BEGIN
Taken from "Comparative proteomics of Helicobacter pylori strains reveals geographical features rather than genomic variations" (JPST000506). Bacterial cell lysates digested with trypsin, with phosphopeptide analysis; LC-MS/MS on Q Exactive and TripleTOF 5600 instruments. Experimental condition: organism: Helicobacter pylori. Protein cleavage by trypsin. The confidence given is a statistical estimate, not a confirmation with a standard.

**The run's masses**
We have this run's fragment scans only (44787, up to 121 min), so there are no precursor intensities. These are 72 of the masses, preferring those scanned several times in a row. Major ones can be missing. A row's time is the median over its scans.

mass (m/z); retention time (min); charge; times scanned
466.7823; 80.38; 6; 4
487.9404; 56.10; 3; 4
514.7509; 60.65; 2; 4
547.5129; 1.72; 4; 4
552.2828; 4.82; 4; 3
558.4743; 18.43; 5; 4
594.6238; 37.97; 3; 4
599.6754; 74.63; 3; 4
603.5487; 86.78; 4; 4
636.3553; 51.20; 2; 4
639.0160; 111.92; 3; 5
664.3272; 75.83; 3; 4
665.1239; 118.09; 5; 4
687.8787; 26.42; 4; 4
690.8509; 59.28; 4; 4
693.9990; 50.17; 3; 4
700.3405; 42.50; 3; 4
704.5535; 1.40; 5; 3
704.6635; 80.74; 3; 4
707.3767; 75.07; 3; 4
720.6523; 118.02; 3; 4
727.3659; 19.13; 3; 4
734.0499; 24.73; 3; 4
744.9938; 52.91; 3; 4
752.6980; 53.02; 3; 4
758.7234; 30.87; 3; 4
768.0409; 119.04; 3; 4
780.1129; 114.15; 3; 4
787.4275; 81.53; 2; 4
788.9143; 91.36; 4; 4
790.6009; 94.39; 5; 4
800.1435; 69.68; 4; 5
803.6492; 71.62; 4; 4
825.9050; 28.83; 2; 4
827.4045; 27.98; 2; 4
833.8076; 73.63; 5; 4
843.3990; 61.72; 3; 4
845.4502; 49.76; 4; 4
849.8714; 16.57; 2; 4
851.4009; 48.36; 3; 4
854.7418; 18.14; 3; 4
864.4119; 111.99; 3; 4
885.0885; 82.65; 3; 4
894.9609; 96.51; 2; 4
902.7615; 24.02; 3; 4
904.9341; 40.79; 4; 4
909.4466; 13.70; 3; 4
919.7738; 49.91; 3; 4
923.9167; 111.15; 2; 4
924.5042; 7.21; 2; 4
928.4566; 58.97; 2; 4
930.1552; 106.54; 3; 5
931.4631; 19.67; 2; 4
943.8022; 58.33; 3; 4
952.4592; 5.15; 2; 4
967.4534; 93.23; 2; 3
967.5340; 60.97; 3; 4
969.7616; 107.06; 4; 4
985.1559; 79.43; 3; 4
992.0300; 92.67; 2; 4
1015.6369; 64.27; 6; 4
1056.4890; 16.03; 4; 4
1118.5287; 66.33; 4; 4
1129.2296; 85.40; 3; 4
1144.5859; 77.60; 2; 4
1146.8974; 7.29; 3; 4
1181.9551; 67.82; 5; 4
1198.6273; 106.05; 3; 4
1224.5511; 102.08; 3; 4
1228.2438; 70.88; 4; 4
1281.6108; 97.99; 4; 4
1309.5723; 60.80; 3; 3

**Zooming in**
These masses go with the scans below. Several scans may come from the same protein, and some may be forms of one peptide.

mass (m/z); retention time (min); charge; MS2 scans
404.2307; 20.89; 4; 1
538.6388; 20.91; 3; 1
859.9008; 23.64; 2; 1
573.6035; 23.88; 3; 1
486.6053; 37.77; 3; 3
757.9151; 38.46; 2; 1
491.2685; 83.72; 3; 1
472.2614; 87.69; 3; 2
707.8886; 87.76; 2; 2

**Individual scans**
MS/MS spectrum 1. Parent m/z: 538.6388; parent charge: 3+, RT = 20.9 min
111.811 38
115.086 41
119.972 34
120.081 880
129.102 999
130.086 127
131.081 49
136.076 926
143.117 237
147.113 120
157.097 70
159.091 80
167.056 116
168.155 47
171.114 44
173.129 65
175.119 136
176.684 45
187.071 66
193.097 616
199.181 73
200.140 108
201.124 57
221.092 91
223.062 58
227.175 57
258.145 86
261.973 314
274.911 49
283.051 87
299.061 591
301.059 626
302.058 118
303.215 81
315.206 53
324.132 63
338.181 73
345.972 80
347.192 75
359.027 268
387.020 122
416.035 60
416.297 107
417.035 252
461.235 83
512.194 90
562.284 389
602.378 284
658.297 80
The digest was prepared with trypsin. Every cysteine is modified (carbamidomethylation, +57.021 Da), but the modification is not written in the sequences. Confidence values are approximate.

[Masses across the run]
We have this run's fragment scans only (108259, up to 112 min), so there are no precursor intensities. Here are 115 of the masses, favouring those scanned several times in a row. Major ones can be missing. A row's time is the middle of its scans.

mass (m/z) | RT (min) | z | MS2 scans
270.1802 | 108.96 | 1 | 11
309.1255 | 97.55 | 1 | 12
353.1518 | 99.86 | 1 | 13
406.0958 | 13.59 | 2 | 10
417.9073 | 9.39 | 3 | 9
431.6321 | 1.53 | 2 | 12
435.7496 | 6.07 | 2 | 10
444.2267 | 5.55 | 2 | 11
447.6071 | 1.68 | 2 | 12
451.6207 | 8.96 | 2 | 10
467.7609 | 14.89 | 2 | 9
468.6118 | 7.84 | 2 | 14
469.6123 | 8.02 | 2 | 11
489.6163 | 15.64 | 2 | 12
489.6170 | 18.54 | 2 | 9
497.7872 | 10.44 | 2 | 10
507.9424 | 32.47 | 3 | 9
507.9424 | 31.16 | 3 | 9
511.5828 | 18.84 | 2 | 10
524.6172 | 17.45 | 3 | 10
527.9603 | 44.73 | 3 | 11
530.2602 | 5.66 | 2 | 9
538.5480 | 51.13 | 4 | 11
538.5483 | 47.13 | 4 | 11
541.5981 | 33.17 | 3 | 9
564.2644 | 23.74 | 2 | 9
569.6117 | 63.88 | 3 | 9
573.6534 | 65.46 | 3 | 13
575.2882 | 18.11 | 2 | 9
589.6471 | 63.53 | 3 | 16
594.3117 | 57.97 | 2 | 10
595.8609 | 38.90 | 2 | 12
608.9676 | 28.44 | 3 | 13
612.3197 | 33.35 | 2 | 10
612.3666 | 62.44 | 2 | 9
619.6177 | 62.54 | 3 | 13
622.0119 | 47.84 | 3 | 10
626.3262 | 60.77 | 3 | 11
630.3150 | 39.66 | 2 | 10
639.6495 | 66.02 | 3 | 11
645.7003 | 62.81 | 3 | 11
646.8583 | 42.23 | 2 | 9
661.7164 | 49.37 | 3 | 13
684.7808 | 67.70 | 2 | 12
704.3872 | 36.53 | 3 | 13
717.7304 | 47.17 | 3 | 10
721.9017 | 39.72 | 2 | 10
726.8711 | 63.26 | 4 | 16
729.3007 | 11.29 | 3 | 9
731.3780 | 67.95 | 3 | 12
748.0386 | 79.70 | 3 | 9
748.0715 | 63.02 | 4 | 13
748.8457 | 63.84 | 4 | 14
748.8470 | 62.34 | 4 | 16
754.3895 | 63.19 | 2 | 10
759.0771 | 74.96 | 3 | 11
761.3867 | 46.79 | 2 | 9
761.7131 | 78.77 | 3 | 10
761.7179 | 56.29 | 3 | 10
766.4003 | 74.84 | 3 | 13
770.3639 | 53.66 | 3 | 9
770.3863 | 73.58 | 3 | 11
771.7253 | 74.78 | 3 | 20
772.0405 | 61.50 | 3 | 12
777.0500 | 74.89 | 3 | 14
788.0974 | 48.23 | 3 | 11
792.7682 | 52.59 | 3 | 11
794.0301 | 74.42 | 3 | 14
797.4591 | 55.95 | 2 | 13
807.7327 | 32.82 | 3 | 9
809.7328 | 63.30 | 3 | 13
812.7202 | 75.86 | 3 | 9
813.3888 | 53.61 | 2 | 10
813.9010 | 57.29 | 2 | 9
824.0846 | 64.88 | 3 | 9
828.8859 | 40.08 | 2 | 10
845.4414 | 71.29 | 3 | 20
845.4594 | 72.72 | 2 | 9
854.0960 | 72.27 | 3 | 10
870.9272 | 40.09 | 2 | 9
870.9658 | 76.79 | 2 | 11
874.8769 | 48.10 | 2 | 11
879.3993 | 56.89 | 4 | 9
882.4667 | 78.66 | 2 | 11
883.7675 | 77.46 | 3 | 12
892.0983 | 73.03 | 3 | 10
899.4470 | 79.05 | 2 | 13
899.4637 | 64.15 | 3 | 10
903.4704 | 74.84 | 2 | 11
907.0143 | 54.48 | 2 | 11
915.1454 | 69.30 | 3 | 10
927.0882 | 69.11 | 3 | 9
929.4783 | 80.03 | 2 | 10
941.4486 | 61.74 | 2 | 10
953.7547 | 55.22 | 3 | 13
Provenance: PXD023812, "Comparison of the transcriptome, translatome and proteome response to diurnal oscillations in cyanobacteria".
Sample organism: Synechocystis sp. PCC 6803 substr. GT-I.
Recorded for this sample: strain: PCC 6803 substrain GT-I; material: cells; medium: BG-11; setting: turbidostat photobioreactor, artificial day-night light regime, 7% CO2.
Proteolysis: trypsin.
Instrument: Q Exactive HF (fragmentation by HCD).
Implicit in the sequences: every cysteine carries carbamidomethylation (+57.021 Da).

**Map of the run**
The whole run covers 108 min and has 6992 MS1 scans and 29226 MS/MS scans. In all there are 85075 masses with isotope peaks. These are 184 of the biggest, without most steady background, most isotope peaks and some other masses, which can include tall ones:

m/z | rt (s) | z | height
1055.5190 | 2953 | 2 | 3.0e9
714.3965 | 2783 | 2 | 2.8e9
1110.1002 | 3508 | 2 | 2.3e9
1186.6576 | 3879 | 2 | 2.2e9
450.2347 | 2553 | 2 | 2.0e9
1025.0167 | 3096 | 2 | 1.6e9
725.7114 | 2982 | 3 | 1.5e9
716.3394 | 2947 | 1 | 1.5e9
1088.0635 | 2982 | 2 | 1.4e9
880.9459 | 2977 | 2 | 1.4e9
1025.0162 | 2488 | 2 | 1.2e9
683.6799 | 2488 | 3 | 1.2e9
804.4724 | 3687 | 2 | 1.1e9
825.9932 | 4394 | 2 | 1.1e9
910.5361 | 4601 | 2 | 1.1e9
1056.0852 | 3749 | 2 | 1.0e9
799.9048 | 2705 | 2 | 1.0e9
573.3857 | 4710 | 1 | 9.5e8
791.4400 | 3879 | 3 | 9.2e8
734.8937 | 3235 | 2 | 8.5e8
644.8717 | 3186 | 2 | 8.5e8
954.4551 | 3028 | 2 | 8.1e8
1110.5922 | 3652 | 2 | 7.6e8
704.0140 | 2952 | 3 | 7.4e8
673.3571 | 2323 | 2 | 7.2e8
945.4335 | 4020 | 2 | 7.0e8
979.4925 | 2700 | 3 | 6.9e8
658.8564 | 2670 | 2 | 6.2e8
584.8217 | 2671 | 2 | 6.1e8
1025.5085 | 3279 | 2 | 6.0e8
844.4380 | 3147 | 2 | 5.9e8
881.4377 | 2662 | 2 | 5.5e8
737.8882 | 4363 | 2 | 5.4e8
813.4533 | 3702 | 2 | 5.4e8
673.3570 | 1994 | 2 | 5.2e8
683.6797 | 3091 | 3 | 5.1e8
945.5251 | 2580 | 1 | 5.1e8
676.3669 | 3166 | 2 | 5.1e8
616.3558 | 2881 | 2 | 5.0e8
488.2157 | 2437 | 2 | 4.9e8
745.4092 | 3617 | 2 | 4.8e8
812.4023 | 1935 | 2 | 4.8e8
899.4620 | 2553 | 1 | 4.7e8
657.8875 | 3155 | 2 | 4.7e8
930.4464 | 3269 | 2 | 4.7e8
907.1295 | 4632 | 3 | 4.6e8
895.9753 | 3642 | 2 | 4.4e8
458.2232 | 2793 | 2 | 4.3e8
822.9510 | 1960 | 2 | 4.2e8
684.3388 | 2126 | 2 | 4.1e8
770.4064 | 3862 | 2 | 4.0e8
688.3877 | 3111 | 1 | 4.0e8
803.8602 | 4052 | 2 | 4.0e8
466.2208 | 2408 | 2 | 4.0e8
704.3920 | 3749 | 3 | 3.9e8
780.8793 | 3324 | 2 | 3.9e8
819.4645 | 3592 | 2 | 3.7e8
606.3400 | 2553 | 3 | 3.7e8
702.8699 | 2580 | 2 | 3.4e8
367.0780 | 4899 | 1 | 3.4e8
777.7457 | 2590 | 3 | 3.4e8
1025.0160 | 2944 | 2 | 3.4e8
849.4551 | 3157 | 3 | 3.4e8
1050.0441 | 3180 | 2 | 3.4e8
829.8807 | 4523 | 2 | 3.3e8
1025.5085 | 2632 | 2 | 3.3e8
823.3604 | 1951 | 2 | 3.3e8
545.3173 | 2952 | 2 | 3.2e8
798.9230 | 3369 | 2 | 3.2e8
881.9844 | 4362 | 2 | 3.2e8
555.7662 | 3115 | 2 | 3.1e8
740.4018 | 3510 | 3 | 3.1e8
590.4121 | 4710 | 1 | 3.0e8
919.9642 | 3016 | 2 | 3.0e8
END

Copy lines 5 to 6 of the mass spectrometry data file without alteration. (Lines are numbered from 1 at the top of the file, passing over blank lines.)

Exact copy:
466.7823; 80.38; 6; 4
487.9404; 56.10; 3; 4